Children with ADHD frequently experience difficulty participating in elements of sustained and focused day-to-day conversation. But adapting your own style of communication to your child’s needs can help him maintain a connection.
When necessary, pause to get your child’s attention (call his name before giving a command), maintain eye contact, and perhaps have him repeat back or explain what you have told him to be sure he has heard and understands. This approach works well not only when issuing commands but also when beginning any sort of conversation with your child. If he tends to interrupt, help him out by keeping your sentences brief and focusing only on what needs to be said. Avoid interrupting him frequently because he may not be able to stay engaged in this type of interaction. If you sense that his attention is wandering, touch his arm, take his hand, or otherwise make physical contact. Some parents find that conversation flows more smoothly if they are also involved in a physical activity with their child, such as washing dishes or making dinner. Finally, if you are telling your child something that you want him to remember, write it down in simple terms or encourage him to write it down himself.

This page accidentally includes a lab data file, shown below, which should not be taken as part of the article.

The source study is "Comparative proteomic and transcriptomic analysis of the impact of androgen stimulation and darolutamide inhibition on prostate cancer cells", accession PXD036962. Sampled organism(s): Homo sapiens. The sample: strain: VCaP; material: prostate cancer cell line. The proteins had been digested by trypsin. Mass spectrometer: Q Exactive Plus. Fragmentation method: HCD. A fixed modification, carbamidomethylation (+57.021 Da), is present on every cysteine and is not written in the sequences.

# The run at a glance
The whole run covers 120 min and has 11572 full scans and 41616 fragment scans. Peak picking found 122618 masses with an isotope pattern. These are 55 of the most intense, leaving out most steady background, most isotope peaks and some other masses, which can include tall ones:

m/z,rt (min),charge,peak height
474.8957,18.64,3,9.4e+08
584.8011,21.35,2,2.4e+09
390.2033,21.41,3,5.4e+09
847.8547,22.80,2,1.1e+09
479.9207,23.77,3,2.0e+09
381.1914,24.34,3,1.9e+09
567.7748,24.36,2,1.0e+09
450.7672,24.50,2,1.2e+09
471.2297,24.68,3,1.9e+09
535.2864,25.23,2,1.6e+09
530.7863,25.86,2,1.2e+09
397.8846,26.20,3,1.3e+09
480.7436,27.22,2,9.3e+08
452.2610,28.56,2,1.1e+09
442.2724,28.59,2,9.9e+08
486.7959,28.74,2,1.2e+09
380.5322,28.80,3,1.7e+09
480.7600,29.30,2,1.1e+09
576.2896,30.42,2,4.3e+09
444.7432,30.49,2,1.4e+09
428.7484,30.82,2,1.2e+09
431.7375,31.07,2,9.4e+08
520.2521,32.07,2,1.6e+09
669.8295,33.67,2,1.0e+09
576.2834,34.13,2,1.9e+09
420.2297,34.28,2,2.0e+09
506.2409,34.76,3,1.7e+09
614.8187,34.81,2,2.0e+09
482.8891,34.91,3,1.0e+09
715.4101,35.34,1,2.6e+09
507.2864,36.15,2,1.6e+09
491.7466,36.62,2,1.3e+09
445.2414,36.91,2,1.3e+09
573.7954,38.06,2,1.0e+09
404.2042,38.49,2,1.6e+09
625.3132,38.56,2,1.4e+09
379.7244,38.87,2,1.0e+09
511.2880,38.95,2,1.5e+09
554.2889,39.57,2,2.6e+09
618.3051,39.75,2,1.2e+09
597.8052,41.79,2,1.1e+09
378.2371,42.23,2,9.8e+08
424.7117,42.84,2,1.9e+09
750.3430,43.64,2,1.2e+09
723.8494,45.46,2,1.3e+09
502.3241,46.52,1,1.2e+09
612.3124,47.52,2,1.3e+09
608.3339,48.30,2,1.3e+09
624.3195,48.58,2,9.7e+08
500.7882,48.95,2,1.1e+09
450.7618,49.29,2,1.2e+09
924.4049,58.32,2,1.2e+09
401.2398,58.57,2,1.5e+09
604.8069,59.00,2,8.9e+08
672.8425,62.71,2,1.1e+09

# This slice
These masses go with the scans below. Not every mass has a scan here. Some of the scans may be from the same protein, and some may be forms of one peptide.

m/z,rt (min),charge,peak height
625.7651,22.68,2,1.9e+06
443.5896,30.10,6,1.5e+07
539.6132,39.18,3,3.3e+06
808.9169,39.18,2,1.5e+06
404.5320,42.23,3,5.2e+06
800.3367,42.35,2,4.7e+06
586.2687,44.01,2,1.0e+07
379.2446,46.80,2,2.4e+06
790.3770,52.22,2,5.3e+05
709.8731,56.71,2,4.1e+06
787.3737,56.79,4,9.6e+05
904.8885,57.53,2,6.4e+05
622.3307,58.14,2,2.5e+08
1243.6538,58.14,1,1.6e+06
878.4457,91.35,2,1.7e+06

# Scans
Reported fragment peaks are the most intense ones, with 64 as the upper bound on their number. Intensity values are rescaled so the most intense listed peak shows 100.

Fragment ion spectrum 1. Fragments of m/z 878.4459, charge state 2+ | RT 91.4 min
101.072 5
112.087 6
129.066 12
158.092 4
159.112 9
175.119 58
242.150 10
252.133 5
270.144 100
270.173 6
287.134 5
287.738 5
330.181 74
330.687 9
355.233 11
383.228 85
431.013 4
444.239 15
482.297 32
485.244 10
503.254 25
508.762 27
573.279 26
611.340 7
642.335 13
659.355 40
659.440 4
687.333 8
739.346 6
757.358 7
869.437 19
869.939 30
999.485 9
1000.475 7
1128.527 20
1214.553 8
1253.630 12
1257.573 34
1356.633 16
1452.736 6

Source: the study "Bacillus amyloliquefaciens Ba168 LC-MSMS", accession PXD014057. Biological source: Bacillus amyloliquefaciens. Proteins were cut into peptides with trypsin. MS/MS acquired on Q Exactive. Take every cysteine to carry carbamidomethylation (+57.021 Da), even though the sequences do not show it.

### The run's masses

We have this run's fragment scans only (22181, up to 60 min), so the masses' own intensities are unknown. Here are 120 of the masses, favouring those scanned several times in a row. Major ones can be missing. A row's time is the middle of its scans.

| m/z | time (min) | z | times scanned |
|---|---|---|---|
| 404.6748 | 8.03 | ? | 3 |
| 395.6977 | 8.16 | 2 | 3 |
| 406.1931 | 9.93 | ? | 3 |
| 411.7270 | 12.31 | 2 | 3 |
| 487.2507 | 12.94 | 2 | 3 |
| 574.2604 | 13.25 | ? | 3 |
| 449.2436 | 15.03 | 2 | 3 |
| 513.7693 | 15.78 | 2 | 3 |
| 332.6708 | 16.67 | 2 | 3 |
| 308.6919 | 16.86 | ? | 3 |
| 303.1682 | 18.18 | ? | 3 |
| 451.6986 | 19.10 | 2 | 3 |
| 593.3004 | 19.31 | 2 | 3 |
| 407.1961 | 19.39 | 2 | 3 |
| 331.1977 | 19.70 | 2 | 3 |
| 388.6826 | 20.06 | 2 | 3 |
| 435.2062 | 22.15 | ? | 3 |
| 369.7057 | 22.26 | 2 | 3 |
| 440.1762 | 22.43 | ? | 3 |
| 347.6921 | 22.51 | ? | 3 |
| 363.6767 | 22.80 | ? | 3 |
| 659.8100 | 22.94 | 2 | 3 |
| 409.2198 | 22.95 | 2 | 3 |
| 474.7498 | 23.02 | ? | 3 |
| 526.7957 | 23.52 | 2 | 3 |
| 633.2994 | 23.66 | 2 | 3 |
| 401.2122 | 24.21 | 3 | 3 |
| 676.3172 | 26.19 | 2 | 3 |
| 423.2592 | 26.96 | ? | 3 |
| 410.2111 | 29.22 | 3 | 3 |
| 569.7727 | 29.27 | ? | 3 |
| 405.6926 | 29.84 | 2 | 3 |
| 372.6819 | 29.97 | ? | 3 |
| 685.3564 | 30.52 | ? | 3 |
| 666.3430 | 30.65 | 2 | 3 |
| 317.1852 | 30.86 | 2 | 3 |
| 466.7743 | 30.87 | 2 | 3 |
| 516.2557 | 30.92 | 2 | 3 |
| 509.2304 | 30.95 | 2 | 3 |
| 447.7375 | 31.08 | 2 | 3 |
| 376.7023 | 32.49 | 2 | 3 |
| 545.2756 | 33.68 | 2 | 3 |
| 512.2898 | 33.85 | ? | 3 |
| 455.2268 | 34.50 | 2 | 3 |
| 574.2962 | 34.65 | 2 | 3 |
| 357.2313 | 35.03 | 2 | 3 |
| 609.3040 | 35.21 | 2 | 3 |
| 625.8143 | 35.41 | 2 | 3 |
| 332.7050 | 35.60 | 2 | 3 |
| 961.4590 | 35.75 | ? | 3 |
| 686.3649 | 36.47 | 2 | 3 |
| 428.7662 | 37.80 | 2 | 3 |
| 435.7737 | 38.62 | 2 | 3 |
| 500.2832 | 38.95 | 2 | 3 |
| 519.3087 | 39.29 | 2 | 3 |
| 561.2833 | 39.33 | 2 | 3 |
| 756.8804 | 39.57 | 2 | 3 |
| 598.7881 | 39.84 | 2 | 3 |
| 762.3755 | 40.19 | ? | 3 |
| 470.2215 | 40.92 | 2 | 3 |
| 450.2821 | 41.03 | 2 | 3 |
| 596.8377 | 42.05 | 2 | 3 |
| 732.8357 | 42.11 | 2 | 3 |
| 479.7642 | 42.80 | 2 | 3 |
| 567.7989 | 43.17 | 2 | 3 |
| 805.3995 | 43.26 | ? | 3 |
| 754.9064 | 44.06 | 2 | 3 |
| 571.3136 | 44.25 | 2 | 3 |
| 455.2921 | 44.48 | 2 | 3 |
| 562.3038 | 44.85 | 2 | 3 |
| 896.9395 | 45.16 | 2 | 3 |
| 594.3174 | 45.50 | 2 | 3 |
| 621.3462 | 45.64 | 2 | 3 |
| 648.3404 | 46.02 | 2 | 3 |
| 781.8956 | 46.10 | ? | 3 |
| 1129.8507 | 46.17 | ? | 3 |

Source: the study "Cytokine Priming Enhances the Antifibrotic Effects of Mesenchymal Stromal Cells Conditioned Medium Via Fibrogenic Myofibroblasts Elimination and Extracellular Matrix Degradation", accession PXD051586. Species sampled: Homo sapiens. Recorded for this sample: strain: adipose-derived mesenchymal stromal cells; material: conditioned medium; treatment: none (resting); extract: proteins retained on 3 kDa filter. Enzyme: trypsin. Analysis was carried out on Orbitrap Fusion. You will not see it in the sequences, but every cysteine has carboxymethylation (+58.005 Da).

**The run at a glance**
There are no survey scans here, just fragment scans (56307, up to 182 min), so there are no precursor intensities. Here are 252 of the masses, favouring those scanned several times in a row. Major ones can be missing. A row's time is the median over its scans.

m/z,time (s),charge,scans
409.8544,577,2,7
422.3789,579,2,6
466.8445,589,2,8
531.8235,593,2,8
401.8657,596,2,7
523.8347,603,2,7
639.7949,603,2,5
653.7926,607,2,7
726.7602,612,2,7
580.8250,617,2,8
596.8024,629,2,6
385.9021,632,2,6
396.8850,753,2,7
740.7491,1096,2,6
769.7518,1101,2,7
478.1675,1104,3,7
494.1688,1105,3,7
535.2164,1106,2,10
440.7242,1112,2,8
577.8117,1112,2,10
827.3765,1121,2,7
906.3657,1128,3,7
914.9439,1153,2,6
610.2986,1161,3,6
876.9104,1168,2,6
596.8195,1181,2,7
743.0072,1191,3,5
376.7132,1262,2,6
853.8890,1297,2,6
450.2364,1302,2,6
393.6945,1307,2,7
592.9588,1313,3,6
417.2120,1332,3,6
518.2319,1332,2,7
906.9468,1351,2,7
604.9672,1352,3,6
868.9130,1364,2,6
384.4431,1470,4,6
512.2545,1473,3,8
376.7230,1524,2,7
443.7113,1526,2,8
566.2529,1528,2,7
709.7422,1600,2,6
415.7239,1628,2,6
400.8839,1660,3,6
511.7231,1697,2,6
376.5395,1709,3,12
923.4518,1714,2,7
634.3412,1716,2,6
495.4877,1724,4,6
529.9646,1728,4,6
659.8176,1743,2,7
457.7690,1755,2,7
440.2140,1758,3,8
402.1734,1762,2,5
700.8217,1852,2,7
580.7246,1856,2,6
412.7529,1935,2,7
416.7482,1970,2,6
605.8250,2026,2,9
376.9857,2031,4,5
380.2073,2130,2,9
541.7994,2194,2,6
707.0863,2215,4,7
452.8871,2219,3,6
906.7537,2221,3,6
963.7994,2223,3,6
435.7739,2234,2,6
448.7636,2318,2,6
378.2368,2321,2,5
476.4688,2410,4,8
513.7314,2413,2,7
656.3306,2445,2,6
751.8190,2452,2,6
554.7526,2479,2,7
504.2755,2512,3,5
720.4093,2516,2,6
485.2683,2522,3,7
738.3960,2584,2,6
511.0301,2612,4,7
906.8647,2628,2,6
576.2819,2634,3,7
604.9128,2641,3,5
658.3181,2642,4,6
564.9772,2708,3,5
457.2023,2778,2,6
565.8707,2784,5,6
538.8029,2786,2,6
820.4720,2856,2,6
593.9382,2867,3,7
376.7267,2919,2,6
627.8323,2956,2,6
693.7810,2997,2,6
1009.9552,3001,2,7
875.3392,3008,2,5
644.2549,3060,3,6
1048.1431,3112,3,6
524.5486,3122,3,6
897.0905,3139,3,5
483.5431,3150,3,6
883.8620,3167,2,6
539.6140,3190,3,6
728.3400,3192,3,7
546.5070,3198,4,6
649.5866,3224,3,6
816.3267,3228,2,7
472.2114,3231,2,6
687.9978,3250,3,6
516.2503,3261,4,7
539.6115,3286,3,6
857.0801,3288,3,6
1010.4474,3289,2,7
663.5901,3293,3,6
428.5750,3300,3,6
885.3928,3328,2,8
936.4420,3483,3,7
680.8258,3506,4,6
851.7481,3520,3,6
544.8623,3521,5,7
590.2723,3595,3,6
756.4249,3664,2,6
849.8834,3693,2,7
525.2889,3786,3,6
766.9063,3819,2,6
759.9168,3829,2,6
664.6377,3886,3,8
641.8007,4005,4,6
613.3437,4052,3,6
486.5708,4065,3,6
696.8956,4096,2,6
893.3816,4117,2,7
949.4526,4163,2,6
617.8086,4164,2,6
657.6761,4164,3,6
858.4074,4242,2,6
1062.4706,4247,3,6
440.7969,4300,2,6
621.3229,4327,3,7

Introducing concepts such as “consequences,” “rewards,” and “positive and negative behavior” into the family vocabulary can go a long way toward clarifying communications. Where you might have previously instructed your child to “Go to your room!” following an unacceptable behavior, you can now inform him that his behavior has led to a “time-out”—and by the time you give this command, he will know the exact rules that apply to this term.
Specific behavior therapy language strategies, such as when/then statements (“When you finish your homework, then you can go play baseball.”) may also prove useful when interacting with all of your children and can improve communication and morale in the family as a whole.